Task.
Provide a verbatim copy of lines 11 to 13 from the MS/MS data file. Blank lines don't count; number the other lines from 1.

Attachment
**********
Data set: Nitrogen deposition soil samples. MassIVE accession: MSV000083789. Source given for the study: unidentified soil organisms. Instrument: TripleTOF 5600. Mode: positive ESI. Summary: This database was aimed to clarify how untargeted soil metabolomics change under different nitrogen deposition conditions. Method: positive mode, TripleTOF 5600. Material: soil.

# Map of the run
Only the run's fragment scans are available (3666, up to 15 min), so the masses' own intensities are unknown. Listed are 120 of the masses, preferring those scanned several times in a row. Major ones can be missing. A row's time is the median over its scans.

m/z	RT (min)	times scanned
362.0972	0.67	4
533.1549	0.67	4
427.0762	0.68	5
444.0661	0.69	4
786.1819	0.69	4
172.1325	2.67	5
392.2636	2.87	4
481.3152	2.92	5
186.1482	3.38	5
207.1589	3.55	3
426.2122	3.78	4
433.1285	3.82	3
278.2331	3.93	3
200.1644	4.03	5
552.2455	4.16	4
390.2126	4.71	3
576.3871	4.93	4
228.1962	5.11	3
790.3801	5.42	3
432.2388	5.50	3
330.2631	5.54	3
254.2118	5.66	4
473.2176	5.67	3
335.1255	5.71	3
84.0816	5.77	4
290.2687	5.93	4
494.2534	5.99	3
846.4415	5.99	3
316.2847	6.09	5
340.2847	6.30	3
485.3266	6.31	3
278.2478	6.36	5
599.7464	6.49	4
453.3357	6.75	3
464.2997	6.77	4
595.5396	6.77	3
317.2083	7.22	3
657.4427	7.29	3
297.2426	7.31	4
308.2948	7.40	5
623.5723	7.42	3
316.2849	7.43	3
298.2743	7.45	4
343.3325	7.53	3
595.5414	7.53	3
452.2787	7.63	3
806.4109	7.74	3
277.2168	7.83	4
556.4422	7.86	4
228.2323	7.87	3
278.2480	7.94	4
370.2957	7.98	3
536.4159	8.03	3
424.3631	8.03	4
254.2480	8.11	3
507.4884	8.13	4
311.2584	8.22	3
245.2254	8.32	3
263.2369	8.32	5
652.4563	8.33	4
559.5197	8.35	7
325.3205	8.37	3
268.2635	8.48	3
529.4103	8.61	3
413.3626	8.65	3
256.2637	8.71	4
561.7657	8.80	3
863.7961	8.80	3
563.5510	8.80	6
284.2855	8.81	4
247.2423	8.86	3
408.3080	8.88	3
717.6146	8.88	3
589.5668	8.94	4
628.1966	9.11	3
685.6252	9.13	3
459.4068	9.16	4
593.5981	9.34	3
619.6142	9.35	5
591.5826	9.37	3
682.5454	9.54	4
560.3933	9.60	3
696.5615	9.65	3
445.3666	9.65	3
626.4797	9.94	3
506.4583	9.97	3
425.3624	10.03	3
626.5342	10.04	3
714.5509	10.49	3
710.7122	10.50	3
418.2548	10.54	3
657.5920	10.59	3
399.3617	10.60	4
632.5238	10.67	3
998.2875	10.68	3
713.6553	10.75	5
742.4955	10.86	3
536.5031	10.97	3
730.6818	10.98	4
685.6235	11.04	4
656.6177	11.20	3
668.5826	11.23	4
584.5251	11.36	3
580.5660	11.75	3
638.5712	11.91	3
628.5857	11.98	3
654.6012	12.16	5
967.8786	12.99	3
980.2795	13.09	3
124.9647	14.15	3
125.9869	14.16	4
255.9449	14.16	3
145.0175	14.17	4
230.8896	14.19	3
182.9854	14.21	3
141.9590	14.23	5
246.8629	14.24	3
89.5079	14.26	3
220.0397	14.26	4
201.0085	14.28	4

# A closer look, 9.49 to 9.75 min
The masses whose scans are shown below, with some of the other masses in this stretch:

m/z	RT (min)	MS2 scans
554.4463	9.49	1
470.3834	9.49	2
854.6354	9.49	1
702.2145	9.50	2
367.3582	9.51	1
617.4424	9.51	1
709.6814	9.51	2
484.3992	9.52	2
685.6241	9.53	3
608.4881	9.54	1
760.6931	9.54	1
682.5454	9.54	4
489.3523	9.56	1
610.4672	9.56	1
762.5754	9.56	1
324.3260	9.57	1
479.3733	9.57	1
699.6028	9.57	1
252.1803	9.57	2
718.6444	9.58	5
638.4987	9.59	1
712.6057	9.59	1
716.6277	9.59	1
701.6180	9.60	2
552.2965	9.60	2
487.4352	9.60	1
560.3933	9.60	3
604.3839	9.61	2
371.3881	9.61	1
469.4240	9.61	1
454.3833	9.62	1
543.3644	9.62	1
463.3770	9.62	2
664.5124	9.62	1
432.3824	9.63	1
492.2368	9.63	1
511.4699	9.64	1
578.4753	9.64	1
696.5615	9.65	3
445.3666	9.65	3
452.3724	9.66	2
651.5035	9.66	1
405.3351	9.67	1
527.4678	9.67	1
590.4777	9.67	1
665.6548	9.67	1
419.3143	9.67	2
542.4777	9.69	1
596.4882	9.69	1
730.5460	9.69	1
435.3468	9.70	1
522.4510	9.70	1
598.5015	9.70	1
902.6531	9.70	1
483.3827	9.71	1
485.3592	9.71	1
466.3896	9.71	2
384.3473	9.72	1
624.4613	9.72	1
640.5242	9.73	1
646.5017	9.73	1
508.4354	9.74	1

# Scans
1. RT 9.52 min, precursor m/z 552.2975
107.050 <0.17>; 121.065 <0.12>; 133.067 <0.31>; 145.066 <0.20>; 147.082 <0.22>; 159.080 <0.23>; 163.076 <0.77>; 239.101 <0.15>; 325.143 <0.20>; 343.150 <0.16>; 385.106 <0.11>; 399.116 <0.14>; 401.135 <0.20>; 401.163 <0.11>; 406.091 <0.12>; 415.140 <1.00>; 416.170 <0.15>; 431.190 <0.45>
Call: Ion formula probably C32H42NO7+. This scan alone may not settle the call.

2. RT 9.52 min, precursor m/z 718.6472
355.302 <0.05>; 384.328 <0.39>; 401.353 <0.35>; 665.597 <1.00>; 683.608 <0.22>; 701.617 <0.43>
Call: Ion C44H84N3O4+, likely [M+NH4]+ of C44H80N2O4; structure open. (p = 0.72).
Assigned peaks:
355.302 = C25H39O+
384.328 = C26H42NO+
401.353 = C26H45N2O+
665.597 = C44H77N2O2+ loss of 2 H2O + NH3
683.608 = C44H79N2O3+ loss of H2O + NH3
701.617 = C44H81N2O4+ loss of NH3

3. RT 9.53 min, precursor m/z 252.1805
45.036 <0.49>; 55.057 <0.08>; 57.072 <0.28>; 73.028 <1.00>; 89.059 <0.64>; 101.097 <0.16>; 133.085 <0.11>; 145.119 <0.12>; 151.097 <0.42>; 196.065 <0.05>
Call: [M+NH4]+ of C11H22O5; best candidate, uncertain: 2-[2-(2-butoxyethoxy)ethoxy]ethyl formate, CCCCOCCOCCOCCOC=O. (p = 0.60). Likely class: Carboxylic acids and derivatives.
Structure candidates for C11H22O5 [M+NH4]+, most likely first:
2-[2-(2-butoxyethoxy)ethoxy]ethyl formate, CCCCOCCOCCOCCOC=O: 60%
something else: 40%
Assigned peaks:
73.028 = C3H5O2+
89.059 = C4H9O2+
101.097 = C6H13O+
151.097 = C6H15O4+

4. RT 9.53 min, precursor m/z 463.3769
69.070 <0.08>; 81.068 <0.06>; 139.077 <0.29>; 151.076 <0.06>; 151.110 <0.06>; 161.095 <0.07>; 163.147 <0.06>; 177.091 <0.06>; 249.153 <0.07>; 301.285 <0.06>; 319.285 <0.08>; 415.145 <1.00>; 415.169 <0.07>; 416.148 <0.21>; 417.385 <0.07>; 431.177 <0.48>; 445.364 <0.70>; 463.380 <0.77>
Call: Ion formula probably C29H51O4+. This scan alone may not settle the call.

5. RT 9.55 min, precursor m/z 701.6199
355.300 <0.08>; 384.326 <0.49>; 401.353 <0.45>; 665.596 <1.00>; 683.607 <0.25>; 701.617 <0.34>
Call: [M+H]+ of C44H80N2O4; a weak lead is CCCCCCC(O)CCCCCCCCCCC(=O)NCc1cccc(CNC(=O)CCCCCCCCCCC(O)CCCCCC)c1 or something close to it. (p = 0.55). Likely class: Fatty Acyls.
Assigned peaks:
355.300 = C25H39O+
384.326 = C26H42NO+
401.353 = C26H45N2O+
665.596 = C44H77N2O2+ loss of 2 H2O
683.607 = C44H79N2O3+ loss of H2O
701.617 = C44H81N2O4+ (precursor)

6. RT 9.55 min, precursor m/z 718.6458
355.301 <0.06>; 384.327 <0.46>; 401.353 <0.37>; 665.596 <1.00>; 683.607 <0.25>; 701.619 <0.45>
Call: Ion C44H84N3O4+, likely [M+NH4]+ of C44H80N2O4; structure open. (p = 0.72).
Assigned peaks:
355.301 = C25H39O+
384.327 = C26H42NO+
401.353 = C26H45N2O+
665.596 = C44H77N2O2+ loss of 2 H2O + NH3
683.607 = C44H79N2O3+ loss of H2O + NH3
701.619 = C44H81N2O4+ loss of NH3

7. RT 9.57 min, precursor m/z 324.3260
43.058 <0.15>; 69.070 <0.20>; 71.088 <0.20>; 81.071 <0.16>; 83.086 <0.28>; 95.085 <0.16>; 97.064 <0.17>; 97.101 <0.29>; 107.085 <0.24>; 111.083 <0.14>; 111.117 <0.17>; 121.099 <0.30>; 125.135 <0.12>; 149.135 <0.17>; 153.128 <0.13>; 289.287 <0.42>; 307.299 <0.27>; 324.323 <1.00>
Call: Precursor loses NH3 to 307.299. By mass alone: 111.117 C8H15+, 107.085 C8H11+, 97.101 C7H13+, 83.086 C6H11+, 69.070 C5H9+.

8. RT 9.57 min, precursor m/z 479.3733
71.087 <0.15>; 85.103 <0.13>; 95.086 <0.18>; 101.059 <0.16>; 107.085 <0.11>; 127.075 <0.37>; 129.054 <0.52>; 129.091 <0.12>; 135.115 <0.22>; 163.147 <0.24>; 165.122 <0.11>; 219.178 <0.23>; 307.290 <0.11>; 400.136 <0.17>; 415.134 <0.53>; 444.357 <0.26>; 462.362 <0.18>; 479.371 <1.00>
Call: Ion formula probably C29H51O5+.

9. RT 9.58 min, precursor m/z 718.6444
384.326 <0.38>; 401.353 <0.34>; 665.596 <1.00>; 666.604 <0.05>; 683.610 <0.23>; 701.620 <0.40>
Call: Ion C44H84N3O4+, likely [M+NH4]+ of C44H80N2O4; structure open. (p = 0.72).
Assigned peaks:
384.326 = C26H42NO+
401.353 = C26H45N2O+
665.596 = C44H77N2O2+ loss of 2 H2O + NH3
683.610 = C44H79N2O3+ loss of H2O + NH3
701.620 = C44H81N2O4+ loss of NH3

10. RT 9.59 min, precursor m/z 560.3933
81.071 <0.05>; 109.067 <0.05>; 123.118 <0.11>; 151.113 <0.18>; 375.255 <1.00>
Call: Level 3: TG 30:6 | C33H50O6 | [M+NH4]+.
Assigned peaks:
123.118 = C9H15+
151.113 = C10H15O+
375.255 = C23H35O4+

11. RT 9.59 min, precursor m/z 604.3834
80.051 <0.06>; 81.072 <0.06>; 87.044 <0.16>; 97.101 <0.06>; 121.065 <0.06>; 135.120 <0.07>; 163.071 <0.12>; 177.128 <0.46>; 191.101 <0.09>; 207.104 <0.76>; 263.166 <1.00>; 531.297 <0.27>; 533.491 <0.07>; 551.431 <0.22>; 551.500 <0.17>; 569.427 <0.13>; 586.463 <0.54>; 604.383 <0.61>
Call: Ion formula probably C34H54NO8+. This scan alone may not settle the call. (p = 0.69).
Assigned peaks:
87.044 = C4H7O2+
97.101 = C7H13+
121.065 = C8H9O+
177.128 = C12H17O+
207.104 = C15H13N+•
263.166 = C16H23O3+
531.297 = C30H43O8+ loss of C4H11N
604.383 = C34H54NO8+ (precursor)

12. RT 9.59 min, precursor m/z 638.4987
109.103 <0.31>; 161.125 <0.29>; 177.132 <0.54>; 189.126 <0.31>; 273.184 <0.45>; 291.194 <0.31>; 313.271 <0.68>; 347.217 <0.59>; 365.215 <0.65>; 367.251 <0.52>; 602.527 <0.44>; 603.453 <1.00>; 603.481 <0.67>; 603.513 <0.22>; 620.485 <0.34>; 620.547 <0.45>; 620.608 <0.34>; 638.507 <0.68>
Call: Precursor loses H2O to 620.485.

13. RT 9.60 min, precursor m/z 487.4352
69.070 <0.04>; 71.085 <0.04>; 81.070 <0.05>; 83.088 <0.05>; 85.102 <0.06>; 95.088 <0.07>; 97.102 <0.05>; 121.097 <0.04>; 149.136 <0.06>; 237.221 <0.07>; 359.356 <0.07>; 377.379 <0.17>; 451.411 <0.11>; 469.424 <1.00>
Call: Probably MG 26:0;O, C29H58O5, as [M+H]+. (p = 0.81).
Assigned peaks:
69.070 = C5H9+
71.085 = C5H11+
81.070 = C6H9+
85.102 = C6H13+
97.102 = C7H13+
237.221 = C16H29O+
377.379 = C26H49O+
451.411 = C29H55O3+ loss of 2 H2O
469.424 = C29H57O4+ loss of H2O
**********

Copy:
392.2636	2.87	4
481.3152	2.92	5
186.1482	3.38	5